Commenting on the news that suicide bombers had attacked Santa Maria Catholic church, Diponegoro Indonesian Christian church and Surabaya Centre Pentecostal church in Indonesia, Pope Francis said: “I am particularly close to the dear people of Indonesia, especially to the Christian communities of the city of Surabaya, which have been severely hit by the serious attack on places of worship. I raise my prayer for all the victims and their relatives. Together we invoke the God of peace to stop these violent actions, and in the heart of all, find not feelings of hatred and violence, but of reconciliation and fraternity. We pray in silence.”    

Malawi needs to change course – bishops

In a pastoral letter entitled ‘A call for a new era in Malawi’, the country’s bishops wrote: “We are saddened to note that the hard-won freedom and democratic dispensation in our country have not yielded the fruits we all hoped for. We have observed with deep sorrow that the majority of the people in this country still languish under the yoke of poverty, ignorance, disease, hunger and a seriously distorted mindset that has led to dangerous moral decadence in our society.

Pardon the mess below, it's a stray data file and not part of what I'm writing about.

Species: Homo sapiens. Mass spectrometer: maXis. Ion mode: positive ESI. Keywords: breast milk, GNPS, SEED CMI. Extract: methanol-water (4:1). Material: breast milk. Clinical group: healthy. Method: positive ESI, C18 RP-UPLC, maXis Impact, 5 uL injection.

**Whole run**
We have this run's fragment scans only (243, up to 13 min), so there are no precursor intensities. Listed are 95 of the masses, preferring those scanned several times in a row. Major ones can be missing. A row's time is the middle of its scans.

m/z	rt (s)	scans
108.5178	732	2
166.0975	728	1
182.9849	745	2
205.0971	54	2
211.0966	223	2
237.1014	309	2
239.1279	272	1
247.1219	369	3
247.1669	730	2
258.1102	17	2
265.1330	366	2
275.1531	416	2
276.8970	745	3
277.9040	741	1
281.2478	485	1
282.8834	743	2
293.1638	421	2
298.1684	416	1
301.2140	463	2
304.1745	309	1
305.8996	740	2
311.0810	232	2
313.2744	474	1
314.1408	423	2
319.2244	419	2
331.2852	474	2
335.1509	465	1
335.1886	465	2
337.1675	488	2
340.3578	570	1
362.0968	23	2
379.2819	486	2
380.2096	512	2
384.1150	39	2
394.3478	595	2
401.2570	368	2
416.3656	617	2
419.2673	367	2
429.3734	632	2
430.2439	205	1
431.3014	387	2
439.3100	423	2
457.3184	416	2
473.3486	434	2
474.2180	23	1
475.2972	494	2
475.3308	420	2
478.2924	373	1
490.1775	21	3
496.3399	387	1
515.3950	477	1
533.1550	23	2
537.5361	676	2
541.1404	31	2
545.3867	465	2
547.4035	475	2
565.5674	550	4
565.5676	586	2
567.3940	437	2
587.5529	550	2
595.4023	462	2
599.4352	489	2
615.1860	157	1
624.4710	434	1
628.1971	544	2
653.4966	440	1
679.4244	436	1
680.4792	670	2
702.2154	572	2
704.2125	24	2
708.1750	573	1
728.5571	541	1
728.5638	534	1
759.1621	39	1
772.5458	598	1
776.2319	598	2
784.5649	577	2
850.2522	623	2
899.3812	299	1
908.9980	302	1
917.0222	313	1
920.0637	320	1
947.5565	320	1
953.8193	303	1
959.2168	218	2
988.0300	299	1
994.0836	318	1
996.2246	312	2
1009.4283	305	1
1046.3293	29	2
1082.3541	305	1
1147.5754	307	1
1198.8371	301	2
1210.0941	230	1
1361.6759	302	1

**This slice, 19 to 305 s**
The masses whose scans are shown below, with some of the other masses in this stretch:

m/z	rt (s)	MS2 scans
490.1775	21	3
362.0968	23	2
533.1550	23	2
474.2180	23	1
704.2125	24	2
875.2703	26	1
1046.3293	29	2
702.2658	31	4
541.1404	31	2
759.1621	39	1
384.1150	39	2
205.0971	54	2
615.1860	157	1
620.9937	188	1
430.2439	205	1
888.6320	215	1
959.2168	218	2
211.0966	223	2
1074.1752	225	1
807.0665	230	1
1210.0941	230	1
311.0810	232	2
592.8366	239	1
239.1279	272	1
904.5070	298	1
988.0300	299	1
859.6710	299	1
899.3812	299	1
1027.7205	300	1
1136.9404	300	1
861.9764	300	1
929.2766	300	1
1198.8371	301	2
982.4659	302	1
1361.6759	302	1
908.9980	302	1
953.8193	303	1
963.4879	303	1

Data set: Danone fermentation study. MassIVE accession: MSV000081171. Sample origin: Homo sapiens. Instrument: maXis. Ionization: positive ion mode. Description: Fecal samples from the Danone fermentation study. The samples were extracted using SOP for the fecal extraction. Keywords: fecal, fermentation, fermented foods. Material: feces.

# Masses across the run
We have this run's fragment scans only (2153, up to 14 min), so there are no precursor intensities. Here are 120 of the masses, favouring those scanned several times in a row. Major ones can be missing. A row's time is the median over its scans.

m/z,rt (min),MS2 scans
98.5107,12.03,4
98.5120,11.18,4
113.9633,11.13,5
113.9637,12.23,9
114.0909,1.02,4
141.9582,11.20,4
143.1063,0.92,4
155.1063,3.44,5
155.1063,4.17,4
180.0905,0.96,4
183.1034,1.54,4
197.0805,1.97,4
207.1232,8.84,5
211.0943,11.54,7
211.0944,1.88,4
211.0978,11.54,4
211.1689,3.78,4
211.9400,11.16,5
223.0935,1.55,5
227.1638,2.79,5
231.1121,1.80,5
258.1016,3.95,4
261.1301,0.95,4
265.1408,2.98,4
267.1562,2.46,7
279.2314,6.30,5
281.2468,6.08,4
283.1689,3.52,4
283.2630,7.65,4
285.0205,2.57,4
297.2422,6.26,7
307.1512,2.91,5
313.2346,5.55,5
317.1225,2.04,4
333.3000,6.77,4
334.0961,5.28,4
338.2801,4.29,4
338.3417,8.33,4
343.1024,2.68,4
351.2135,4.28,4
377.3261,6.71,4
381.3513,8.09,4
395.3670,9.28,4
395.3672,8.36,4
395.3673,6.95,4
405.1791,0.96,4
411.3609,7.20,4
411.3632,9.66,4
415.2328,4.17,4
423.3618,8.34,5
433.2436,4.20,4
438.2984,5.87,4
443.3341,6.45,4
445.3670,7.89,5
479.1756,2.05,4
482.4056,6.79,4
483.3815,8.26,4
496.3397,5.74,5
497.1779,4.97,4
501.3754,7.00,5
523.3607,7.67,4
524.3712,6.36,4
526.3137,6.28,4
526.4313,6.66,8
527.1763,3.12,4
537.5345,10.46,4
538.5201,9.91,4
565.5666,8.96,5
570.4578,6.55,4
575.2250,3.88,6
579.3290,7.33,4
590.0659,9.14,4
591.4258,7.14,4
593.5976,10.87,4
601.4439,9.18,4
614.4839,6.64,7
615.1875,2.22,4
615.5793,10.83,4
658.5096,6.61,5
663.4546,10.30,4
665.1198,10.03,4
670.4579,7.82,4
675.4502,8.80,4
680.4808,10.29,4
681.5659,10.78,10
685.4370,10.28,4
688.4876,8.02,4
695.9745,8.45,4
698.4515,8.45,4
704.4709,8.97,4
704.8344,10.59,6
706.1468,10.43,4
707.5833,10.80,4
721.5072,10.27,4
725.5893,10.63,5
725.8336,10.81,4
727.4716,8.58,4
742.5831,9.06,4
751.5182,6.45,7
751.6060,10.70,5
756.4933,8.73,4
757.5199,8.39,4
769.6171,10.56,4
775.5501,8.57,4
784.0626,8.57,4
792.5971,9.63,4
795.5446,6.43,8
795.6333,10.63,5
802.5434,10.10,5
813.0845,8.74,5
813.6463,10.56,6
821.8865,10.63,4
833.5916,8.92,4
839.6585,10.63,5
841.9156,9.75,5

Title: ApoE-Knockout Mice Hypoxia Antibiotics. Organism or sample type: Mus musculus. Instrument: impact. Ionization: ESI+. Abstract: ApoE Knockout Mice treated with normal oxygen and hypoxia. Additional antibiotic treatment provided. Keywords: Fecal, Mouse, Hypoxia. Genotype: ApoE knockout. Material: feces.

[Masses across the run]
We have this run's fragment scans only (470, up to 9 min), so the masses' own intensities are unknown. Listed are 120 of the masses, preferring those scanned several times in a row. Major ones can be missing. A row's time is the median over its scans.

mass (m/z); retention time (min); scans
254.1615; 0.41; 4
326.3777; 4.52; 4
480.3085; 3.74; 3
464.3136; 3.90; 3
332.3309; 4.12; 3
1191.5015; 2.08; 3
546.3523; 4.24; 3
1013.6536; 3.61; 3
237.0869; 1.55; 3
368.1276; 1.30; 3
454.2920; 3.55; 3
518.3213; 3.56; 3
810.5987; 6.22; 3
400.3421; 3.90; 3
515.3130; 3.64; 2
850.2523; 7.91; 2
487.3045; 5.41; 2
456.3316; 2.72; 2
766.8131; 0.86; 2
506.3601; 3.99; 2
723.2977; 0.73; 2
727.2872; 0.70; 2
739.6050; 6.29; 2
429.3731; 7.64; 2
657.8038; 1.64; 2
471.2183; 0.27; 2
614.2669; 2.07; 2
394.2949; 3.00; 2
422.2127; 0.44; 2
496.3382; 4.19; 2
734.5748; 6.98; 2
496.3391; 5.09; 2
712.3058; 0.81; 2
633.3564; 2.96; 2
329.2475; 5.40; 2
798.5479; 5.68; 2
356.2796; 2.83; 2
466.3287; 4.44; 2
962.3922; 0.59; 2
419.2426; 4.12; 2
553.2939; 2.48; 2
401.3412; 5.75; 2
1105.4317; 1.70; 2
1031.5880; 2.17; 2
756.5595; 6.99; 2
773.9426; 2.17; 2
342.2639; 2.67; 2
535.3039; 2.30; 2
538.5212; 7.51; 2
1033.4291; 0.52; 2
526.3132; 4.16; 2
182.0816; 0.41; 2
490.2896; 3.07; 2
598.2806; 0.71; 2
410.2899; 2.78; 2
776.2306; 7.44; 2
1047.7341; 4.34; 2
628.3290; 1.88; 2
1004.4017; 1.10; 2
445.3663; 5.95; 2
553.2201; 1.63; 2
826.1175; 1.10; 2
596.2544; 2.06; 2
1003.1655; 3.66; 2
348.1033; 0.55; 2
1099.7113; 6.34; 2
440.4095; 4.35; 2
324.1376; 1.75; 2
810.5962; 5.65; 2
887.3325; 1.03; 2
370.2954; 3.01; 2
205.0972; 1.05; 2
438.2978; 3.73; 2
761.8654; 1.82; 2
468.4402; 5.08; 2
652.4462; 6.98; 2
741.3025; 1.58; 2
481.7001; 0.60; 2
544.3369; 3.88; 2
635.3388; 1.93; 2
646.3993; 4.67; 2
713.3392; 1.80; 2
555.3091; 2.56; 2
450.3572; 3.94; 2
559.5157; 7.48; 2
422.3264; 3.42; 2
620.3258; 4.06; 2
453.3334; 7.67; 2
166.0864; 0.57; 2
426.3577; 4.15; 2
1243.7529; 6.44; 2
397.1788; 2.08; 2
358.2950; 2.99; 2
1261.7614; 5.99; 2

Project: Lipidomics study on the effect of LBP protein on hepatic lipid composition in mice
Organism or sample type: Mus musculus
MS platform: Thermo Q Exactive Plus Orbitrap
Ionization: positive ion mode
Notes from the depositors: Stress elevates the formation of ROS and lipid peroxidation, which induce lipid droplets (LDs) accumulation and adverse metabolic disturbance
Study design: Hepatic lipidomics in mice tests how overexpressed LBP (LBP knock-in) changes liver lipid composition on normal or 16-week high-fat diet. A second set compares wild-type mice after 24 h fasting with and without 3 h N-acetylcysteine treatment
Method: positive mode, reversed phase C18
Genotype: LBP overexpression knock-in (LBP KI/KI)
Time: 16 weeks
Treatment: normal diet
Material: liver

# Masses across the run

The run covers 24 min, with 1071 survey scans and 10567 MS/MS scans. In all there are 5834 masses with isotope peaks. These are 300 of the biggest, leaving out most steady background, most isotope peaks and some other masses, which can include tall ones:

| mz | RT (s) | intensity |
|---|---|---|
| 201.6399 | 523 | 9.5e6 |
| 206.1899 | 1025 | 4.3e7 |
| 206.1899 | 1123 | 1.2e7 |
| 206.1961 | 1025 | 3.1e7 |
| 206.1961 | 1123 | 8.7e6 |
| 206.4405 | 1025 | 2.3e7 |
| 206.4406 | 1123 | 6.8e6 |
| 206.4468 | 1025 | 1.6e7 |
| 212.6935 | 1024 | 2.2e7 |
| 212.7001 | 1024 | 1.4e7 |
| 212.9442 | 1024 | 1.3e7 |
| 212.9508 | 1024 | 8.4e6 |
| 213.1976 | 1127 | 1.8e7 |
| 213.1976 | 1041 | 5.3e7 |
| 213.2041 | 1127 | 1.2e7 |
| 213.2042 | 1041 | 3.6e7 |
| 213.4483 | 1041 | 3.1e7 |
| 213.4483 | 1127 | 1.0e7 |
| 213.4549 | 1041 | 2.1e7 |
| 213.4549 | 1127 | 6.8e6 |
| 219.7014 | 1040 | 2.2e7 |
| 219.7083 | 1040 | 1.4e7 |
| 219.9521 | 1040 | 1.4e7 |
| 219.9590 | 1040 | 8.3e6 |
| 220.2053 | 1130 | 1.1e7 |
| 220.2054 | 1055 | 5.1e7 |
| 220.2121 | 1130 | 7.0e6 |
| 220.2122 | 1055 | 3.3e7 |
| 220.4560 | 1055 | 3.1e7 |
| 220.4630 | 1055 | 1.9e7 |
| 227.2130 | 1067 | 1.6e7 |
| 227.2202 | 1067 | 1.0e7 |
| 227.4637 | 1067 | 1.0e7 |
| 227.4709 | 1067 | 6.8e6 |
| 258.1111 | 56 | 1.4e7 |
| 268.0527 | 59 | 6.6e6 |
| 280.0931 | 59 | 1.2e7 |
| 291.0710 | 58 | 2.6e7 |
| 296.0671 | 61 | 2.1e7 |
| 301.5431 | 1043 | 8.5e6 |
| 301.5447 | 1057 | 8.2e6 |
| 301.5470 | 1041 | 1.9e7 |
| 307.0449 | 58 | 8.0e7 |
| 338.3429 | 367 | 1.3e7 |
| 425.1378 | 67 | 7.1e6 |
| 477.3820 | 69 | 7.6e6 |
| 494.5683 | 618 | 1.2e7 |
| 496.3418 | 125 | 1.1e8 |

“We are of the opinion that Malawi as a nation needs a change of direction if we are to reverse the situation. We mean a total change in the way of doing things other than business as usual. This entails a change of mind-set leading to a new era of fairness and justice for all. We need to ask ourselves whether this chosen system of government has, over the years, delivered on its promise to uplift the lives of all the citizens... We must never pretend that all is well.”          

Cameroon facing ‘growing genocide’

Cameroon’s English-speaking Catholic bishops have described the crisis hitting their country as “a growing genocide”.

Refugees have said that Cameroonian government security forces were entering villages and killing unarmed people. Nearly 26,000 people, four-fifths of them women and children, have fled to Nigeria. More are arriving daily, while an estimated 40,000 people are displaced inside Cameroon.

Bishop Andrew Nkea, from Mamfe in Cameroon, said “the conditions under which refugees live are appalling”. He told Catholic weekly L’Effort Camerounais that refugees are scattered all over the place and sleeping on verandas and open spaces.

The Catholic Church in Cameroon, which represents 26 per cent of the population, as well as the African Union, are calling for peace and an “inclusive dialogue”.

(Compiled by Fr Joe Borg)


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